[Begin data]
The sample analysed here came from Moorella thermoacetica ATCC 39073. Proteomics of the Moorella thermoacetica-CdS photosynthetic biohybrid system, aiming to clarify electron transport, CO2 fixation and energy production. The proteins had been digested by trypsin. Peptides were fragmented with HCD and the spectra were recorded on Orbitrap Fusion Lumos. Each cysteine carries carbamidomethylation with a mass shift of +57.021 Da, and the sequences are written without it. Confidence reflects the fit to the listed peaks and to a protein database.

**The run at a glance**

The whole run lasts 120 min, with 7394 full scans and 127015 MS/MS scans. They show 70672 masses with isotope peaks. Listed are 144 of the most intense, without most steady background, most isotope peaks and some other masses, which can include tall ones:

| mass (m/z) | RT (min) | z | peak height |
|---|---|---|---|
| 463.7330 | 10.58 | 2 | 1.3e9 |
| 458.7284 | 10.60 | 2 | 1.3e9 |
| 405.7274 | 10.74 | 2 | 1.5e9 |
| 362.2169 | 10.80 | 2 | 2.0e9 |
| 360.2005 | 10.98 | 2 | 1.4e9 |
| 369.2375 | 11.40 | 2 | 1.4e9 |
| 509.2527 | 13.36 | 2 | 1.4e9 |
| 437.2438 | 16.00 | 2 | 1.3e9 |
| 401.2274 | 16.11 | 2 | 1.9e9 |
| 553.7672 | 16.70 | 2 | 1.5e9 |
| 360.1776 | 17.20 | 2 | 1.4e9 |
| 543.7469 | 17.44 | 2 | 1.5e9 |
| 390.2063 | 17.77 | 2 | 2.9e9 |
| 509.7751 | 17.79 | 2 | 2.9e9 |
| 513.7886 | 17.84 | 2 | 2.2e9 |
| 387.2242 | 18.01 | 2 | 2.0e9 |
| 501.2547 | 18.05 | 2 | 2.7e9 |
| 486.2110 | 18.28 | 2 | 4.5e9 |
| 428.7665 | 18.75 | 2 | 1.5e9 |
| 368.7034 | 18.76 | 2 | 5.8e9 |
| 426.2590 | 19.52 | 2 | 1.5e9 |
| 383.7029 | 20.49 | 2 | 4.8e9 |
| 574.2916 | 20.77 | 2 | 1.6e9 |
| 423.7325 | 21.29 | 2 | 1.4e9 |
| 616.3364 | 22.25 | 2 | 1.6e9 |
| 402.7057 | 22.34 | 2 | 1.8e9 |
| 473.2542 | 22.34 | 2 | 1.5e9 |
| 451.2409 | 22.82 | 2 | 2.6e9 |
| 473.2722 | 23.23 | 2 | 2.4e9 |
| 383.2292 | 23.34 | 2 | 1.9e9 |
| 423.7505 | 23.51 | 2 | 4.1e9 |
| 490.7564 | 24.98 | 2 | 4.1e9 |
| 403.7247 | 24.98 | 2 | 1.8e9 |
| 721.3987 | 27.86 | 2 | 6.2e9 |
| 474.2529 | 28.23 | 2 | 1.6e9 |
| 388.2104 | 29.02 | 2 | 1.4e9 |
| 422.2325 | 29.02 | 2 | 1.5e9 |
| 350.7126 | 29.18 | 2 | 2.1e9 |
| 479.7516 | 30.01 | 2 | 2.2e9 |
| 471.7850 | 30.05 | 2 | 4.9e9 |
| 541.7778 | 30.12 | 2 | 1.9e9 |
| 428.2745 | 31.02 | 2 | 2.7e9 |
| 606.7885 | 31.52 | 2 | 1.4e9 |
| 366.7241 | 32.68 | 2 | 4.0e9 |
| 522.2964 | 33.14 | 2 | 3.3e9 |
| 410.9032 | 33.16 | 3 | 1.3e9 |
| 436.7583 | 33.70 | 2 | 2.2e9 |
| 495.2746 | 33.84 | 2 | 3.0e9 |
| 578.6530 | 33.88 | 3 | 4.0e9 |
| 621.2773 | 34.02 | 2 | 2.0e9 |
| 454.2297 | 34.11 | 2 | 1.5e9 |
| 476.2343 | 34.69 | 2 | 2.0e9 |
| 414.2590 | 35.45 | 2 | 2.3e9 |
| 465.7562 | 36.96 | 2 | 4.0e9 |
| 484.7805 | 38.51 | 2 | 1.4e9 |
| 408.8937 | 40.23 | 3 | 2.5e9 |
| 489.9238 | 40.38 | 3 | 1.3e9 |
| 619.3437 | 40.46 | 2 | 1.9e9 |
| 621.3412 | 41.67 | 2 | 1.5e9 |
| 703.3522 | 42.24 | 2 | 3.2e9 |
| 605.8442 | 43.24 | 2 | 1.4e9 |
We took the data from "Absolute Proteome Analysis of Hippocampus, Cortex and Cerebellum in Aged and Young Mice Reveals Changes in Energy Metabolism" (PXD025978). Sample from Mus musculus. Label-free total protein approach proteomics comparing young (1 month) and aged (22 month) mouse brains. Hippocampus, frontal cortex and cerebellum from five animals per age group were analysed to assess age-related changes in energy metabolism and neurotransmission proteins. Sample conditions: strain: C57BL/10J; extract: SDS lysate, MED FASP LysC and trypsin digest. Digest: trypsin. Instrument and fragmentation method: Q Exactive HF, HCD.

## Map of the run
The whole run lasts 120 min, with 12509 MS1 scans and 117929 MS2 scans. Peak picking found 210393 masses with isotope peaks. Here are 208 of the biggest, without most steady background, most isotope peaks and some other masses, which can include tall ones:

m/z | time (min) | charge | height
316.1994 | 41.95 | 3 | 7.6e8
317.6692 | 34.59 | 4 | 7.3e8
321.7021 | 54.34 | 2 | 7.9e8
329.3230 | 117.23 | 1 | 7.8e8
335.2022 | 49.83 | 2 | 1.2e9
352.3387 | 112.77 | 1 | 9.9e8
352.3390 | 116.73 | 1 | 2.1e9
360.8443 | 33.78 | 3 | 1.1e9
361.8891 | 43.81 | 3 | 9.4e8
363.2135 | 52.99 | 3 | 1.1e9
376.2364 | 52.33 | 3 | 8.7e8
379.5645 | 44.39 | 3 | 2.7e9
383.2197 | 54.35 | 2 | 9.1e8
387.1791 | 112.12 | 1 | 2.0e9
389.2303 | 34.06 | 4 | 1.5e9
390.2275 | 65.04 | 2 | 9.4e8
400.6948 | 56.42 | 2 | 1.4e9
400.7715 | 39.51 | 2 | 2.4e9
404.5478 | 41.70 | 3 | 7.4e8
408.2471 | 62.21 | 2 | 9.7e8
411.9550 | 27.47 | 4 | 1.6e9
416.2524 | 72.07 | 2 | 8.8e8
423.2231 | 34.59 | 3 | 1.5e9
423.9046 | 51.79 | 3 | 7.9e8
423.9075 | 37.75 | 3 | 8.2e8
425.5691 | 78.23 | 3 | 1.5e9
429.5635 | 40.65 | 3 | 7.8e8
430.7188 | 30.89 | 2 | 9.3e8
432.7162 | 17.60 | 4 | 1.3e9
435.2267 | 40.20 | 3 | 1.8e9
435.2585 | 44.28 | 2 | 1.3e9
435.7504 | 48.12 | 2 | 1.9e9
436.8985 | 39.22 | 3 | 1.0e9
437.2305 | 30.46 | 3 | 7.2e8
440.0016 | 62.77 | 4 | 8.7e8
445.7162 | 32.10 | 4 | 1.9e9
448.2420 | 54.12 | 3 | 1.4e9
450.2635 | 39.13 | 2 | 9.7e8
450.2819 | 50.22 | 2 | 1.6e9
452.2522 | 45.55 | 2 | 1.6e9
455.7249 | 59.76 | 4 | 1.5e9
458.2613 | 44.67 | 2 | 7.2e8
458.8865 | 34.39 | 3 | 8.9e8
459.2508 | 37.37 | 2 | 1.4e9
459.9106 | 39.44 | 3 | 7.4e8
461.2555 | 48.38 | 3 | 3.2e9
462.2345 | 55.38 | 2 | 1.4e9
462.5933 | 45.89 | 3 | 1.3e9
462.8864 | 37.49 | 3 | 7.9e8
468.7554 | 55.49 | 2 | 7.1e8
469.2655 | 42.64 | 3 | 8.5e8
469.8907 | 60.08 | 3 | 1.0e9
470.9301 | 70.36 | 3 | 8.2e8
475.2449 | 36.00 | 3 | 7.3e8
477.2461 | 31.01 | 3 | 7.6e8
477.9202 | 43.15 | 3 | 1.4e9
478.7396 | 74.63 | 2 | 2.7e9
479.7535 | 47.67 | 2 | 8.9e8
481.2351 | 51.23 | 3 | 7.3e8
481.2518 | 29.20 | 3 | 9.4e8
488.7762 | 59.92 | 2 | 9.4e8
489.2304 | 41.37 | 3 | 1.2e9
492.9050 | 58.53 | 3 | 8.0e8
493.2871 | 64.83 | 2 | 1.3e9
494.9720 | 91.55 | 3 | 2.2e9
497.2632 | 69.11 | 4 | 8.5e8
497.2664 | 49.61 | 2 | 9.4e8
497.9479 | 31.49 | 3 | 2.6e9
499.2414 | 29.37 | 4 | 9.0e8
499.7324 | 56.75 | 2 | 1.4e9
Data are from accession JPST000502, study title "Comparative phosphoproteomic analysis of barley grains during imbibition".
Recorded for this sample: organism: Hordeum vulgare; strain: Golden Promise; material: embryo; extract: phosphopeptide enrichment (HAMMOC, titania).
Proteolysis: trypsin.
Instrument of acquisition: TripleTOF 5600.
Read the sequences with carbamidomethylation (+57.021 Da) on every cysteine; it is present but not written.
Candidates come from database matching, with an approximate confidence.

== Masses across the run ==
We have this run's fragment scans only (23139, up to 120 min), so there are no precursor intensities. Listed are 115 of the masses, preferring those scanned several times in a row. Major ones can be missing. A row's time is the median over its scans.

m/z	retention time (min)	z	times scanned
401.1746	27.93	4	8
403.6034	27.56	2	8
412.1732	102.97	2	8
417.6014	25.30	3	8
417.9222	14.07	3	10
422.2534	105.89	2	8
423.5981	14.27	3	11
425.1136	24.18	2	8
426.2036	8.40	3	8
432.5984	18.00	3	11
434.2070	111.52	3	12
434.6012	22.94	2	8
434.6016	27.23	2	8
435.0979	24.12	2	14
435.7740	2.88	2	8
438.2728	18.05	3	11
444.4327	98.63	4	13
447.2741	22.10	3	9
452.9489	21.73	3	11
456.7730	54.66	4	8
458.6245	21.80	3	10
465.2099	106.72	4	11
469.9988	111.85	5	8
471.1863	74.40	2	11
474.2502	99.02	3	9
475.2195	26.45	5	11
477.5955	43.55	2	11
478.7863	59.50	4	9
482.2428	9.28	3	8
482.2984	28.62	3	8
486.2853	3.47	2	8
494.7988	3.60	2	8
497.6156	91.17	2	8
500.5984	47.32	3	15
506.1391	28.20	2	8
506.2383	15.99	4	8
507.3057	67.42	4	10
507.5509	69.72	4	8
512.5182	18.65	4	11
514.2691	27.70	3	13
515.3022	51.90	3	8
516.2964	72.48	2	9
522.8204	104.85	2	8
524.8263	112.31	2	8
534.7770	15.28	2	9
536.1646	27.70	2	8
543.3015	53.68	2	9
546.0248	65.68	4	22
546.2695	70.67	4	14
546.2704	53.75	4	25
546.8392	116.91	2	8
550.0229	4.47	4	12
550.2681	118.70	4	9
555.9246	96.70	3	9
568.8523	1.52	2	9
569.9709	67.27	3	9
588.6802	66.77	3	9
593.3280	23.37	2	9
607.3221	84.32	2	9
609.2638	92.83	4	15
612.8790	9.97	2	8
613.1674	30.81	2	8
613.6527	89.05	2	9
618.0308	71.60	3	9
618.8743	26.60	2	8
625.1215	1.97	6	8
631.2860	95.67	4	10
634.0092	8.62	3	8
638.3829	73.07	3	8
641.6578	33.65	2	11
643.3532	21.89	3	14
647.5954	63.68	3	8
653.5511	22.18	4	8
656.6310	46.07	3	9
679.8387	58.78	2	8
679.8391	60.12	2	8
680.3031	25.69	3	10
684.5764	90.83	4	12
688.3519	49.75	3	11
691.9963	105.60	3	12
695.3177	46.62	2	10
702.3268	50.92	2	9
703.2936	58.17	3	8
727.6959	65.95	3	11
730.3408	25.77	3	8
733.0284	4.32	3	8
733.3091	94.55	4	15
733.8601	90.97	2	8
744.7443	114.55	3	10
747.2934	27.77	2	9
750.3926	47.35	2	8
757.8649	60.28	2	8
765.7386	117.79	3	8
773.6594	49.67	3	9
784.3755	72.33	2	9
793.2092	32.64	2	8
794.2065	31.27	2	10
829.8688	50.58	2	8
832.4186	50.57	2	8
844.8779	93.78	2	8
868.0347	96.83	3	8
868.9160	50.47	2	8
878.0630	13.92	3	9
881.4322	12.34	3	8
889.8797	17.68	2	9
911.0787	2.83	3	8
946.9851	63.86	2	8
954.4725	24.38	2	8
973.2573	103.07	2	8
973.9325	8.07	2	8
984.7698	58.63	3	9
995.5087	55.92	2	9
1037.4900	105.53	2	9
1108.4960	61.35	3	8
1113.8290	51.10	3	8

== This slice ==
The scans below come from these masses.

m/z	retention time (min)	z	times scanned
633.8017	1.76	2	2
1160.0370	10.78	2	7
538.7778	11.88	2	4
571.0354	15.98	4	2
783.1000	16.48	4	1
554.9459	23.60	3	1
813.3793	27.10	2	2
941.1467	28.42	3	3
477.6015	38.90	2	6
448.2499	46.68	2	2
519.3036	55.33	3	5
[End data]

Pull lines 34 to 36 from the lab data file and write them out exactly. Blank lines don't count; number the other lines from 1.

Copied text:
| 473.2722 | 23.23 | 2 | 2.4e9 |
| 383.2292 | 23.34 | 2 | 1.9e9 |
| 423.7505 | 23.51 | 2 | 4.1e9 |